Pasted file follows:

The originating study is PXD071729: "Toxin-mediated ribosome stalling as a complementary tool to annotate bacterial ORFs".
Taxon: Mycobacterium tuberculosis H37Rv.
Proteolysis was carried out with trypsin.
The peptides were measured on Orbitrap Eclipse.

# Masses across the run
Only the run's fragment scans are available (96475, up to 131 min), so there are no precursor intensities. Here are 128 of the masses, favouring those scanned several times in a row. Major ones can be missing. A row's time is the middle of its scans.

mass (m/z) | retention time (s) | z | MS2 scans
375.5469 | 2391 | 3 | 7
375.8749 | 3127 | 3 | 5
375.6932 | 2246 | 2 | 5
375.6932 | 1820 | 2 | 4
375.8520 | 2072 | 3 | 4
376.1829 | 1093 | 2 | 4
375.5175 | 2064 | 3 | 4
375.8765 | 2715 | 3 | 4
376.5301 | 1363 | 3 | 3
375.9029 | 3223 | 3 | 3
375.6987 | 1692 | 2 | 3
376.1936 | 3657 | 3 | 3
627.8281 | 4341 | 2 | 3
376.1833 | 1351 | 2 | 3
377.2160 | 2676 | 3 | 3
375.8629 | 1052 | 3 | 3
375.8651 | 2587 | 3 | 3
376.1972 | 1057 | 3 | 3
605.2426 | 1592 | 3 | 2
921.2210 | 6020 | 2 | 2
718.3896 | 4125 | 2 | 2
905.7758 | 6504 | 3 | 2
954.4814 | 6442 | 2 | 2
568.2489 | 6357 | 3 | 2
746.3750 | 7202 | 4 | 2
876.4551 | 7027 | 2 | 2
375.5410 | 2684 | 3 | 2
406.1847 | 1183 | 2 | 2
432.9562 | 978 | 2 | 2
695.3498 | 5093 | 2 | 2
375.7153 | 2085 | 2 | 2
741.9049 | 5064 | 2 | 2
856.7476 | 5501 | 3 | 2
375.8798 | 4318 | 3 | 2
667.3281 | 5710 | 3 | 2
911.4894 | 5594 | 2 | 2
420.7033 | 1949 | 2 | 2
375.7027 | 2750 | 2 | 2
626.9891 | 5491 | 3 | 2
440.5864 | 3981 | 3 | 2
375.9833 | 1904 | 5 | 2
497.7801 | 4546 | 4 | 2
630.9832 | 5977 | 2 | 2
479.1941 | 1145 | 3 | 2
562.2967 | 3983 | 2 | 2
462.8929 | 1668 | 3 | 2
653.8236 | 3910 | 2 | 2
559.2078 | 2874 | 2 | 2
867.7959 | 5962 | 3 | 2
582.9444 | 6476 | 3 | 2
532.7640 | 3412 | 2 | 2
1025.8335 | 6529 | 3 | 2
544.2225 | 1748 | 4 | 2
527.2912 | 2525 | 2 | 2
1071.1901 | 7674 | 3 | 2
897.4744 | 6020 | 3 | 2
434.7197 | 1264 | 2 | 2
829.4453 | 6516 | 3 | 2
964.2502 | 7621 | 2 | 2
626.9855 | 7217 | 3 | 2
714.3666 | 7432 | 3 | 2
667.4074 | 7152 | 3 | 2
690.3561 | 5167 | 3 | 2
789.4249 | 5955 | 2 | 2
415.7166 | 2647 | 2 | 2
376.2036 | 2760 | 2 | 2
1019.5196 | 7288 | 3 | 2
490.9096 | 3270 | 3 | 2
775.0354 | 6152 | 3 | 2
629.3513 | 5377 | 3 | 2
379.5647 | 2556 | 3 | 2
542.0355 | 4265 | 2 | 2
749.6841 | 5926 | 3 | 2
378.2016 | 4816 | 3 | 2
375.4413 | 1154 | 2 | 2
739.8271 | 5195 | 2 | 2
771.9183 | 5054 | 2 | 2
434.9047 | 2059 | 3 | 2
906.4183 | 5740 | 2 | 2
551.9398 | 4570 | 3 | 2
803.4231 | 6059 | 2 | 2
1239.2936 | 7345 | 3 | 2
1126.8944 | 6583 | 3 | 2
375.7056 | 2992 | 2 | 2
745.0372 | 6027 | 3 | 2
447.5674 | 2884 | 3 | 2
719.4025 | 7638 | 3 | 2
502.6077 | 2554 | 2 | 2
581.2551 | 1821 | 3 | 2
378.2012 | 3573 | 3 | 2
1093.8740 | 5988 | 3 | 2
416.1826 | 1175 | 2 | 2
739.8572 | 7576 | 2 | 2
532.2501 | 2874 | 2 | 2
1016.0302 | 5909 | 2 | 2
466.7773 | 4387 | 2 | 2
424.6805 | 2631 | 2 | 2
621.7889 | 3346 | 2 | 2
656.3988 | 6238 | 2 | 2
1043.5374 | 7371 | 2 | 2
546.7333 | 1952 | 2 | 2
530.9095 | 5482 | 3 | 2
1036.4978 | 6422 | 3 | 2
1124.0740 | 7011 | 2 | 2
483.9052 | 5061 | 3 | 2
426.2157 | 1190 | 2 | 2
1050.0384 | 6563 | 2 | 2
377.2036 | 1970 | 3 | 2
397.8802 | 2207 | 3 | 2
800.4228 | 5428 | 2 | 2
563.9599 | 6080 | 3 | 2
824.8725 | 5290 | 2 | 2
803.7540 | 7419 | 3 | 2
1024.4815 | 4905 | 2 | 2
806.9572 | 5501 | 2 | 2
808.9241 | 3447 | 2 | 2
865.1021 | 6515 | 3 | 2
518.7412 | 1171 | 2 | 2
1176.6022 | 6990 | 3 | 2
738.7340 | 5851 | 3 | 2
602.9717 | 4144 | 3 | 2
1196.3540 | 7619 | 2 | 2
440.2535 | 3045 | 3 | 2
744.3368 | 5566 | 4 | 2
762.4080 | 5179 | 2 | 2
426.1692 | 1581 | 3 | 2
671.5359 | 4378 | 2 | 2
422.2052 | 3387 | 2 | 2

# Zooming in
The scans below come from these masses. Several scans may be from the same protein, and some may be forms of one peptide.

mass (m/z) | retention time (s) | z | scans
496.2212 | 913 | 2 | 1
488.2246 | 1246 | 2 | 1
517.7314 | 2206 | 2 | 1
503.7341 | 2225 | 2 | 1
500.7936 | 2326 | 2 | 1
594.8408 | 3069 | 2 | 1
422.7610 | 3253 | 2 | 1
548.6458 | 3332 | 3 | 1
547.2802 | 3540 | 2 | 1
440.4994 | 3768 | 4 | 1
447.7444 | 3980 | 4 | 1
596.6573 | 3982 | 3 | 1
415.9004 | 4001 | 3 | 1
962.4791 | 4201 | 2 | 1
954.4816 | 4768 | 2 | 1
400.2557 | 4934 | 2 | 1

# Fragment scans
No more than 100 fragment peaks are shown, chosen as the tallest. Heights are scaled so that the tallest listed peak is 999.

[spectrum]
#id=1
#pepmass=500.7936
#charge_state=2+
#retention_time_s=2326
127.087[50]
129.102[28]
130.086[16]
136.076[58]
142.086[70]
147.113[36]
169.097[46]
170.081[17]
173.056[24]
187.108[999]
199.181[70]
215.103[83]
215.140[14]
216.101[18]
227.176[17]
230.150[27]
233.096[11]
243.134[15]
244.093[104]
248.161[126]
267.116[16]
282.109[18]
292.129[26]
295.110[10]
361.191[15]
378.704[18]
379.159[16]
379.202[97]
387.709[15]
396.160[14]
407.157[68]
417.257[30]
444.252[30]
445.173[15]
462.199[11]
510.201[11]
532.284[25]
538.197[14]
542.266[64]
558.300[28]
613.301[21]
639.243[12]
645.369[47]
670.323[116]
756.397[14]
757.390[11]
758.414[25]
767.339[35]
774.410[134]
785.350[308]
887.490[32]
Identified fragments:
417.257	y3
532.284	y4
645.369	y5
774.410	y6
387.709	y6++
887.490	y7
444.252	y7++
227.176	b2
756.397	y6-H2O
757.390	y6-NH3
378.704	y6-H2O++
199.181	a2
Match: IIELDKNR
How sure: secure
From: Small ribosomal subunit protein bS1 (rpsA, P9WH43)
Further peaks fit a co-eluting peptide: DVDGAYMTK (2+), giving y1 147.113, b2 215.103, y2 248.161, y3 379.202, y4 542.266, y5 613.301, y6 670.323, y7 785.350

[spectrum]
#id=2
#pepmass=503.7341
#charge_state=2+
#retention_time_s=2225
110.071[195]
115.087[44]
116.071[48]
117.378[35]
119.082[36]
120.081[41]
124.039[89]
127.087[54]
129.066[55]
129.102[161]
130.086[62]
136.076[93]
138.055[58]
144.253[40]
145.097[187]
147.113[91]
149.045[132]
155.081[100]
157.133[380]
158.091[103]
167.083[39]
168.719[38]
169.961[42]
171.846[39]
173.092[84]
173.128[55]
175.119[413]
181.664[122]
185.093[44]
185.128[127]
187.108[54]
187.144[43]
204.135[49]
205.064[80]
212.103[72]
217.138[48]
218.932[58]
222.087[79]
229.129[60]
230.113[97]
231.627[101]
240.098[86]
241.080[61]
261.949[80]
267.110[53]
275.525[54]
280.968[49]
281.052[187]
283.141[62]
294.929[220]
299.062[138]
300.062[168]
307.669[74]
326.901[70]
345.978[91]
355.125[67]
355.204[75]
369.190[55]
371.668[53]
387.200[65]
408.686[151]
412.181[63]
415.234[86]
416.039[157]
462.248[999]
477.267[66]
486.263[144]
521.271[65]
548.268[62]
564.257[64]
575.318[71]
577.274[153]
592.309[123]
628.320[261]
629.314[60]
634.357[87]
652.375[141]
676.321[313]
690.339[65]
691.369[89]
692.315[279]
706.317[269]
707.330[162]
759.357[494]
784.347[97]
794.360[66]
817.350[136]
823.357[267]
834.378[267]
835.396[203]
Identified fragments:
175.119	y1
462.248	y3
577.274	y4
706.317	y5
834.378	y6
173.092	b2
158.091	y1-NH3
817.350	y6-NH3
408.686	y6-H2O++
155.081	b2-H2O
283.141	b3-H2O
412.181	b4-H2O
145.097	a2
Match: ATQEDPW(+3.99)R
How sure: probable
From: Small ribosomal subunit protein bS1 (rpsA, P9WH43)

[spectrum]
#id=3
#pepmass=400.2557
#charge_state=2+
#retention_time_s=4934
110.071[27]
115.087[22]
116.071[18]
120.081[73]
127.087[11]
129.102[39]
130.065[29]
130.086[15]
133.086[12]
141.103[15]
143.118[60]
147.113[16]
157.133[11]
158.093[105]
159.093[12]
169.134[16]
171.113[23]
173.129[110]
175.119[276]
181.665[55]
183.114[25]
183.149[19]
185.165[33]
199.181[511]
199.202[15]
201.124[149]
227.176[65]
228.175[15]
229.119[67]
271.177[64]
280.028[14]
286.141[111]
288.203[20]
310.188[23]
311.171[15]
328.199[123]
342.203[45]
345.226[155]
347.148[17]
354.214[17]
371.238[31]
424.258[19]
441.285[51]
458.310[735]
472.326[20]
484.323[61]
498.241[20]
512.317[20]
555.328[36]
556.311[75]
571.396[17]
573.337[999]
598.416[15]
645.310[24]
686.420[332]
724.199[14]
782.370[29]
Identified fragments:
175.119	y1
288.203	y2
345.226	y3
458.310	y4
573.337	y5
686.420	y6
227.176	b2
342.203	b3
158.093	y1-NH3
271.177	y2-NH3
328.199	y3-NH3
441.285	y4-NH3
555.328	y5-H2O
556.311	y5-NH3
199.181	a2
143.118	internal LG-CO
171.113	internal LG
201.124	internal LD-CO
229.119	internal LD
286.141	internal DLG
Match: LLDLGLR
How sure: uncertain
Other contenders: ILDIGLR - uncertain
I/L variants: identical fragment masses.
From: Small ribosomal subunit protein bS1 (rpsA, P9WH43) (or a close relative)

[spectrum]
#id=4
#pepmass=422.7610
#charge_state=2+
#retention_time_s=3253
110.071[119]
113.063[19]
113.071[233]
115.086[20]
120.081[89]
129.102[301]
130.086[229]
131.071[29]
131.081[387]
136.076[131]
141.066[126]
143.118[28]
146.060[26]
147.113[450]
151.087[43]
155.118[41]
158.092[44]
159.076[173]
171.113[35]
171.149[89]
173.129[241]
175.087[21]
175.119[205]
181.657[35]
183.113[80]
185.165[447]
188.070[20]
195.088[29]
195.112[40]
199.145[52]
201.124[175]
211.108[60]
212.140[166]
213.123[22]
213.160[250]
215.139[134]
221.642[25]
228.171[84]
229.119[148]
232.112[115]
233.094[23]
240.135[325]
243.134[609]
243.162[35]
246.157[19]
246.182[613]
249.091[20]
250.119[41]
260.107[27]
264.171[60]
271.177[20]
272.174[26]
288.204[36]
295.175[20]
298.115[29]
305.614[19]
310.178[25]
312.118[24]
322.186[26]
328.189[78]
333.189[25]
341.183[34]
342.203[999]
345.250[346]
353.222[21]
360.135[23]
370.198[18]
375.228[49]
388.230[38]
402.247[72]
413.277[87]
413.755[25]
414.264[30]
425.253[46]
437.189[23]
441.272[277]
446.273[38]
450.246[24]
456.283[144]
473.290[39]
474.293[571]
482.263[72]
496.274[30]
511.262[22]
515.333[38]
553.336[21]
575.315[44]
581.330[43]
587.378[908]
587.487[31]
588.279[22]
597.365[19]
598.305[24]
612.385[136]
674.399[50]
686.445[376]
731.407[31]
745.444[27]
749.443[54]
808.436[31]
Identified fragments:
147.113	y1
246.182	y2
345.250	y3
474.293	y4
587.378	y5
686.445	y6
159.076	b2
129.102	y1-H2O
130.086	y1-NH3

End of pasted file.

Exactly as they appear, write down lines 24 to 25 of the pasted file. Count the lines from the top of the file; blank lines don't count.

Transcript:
375.8651 | 2587 | 3 | 3
376.1972 | 1057 | 3 | 3